Also read: Structuring Your First Groups/Communities 

New structuring and research capacities

In order to finely structure knowledge, enterprise social networks offer systems of content categorization by keyword. At Capgemini Consulting, these keywords apply both to documents shared by employees and to their profiles. By searching by keyword, access to documents and experts is thus facilitated. It was notably for these categorization and search engine functionalities that Lafarge decided to abandon a document management solution for an enterprise social network. Its Knowledge Management approach made it possible to capitalize on some 3,000 best practices and 12,000 documents—but consulting them had become a real puzzle.

Transparency and interaction for better innovation

Social technologies have helped to better equip participatory innovation approaches. First of all, they’ve brought transparency, allowing them to get rid of the “idea box” syndrome (a black box for the collaborator who does not know what happens to his contribution, which logically hinders his participation).

With participatory innovation solutions, employees can follow the evolution of ideas they’ve proposed, but also see those of their colleagues. They can discuss, enrich, and vote for them, and in the course of the ideation process, community spaces can be set up to explore ideas. Finally, at the end of the process, it will be possible to find out why one idea was selected and another was not, or simply submit the final decision to a vote by the collaborators.

The renewal of participatory innovation

Despite this functional richness—which is conducive to a truly participatory approach to innovation—these innovation management systems nevertheless have one major drawback: they are platforms which remain separate from the day-to-day tools used by employees. This is an inhibiting factor that limits the participation of the greatest number of people.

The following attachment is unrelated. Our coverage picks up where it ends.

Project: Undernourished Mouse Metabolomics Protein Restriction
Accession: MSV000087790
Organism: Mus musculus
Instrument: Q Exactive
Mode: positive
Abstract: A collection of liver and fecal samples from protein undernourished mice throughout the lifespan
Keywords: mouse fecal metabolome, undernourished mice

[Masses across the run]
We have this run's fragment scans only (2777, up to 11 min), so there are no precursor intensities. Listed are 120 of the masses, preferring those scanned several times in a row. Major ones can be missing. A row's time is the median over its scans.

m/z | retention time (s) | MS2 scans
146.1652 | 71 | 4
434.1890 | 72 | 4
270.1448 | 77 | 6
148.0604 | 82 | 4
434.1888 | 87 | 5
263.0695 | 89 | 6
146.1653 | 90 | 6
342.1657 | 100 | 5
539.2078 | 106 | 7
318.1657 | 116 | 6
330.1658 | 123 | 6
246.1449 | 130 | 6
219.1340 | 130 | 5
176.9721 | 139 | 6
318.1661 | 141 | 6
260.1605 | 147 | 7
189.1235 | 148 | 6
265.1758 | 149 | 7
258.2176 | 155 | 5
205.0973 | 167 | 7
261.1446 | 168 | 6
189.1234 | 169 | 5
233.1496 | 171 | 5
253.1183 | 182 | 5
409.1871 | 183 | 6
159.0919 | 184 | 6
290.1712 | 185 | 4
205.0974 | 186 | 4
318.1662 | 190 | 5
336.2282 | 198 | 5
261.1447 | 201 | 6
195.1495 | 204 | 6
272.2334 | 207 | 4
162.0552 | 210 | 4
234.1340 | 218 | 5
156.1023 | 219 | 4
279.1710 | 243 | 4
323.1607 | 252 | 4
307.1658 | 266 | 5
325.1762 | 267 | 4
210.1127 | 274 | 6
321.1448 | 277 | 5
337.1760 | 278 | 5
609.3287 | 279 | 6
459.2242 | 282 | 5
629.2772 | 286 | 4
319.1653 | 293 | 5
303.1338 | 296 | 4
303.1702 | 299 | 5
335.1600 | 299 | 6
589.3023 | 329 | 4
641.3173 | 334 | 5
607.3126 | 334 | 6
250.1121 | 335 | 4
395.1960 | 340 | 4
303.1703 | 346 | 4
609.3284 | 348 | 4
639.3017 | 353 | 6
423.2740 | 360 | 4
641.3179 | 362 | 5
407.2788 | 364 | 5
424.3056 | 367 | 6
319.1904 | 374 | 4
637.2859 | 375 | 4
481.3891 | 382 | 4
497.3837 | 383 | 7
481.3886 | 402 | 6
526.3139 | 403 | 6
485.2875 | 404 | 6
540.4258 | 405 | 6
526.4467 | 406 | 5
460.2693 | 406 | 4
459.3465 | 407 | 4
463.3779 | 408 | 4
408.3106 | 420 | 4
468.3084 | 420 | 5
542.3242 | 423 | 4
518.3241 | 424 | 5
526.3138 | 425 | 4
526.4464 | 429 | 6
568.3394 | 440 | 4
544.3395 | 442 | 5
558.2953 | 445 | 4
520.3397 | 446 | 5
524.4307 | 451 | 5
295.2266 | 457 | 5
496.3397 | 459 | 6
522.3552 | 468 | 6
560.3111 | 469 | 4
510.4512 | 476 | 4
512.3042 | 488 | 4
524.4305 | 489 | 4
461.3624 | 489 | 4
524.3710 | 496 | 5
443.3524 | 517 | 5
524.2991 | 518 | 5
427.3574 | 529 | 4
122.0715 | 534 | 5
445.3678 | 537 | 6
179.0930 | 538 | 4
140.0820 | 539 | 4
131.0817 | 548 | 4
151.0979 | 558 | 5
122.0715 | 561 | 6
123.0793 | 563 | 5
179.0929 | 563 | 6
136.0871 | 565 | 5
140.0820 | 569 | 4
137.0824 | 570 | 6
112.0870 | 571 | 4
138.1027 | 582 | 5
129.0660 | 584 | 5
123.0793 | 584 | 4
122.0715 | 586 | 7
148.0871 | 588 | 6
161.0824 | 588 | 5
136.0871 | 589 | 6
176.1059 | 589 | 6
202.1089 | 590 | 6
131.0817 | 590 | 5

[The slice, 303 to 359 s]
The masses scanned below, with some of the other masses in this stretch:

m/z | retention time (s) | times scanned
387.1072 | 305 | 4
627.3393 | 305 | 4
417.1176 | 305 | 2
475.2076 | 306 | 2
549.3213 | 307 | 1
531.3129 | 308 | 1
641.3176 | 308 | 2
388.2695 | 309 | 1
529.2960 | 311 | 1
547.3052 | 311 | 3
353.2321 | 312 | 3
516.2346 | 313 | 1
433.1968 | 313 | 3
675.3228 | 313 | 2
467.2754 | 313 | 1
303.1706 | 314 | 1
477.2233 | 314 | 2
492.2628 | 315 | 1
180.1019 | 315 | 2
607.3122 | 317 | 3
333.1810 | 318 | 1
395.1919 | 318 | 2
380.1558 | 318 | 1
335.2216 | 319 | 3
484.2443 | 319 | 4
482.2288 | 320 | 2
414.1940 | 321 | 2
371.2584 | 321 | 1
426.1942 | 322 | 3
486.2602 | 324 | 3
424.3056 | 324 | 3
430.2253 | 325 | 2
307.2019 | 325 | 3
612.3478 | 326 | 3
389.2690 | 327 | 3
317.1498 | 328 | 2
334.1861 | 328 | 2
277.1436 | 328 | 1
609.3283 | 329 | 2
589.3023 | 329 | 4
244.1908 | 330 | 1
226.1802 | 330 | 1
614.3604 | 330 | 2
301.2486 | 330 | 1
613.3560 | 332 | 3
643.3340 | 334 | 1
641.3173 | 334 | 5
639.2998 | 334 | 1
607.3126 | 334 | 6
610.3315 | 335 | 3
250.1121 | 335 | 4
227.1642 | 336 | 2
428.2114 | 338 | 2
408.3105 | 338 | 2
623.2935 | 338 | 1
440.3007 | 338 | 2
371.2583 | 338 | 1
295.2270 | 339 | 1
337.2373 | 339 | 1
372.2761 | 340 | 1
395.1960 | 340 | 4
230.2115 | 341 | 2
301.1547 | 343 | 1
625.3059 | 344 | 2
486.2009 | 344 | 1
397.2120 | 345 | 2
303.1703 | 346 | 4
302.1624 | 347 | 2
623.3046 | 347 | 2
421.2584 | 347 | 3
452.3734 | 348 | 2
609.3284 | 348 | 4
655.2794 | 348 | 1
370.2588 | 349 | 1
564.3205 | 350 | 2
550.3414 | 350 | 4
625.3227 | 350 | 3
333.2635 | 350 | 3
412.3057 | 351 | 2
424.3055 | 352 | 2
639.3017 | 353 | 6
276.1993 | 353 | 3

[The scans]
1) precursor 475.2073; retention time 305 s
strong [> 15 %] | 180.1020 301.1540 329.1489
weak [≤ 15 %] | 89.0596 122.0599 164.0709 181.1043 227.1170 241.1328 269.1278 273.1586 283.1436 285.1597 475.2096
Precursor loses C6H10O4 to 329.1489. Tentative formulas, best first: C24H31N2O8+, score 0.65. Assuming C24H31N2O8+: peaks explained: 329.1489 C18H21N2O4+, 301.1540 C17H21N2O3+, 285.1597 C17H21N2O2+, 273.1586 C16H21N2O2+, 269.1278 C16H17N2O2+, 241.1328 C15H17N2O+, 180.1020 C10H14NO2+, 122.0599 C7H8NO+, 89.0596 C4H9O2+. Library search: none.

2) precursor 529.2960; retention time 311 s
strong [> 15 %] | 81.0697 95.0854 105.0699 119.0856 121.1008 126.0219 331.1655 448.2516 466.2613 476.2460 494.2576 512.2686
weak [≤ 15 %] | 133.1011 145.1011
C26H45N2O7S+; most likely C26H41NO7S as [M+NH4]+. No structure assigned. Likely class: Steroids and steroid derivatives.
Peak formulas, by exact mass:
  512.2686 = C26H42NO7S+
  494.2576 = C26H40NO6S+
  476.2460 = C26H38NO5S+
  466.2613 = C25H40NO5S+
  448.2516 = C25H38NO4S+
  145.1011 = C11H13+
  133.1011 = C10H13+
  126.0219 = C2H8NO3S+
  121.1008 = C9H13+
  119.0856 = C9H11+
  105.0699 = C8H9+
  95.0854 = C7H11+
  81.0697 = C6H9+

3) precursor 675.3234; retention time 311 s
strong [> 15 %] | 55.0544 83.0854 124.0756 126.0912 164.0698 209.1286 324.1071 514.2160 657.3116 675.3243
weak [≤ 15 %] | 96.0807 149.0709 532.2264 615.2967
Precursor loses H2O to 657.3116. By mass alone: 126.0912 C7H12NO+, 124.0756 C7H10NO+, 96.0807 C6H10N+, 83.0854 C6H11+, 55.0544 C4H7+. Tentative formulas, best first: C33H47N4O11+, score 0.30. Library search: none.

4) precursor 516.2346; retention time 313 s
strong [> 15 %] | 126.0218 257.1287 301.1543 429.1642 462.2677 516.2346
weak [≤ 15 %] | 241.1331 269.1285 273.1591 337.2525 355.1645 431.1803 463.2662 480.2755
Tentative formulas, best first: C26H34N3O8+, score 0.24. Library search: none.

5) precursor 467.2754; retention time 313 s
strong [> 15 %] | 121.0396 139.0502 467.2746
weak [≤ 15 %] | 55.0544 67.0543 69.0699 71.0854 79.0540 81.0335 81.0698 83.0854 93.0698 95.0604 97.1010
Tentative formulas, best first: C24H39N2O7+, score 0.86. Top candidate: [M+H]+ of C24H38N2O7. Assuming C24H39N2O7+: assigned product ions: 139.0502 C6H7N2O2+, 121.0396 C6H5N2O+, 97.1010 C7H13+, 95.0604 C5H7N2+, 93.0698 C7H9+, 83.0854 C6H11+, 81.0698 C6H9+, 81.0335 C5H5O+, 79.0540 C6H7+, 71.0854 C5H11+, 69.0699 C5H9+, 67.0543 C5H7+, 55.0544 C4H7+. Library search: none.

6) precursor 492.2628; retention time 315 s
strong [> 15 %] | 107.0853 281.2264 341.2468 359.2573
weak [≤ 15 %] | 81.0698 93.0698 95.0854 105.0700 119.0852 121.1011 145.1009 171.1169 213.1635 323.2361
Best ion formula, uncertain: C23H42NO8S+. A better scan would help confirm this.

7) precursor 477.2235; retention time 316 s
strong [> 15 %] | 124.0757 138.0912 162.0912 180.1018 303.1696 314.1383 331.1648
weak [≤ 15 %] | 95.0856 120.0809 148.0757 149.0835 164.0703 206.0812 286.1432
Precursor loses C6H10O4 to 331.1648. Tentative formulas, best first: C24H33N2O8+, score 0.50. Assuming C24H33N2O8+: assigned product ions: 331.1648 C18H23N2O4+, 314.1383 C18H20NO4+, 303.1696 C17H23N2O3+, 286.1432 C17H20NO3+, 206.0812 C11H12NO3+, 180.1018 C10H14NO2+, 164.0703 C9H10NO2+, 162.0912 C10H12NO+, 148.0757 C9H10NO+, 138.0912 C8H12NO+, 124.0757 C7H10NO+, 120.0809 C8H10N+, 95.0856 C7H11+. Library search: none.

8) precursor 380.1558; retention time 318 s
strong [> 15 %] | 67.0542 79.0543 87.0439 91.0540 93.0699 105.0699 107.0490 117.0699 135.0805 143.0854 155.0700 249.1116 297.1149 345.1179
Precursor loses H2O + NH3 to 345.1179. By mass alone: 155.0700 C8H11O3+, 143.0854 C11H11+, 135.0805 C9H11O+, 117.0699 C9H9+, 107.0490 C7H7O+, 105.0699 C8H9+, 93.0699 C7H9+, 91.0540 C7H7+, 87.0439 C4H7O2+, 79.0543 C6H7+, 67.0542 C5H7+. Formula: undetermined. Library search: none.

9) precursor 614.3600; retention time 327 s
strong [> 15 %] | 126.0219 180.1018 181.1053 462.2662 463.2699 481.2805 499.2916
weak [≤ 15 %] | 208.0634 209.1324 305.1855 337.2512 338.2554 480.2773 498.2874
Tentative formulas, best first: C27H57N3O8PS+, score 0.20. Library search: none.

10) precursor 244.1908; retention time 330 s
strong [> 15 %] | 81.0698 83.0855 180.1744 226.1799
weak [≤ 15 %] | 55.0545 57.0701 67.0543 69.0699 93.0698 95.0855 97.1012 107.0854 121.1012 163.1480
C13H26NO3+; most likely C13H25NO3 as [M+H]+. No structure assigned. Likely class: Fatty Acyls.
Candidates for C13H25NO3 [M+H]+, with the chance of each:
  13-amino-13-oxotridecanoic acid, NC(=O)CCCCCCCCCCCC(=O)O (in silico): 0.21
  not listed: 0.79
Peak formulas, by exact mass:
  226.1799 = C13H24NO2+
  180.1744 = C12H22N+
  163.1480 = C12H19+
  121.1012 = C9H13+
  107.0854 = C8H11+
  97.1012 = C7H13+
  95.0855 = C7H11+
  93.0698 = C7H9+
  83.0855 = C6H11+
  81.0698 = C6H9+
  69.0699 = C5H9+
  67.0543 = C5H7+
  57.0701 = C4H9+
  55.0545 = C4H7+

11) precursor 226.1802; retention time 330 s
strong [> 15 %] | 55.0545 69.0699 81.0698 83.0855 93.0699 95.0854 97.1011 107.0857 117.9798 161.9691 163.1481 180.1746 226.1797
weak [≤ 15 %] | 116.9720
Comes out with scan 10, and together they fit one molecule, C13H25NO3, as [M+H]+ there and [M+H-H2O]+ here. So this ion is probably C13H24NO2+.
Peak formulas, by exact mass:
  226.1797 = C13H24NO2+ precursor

This is what prompted Axa, for example, to extend its participatory innovation approach to its enterprise social network, opening it up to the group’s 130,000 employees around the world. By abandoning its participatory innovation solution, the insurer acknowledges that it has lost reporting capabilities, but this loss has been largely offset by the gain brought to the approach in terms of participation and interactions. To manage the progress of ideas, a workflow was easily implemented thanks to the labeling system offered by the social network.

An ideation accelerator

At EDF, we chose the social intranet to launch a participative innovation process at the group level. Until then, with each department managing its own strategies, diverse and varied solutions were deployed, from the simple suggestion box to specialized software through the document database. Yet these solutions were disconnected from each other.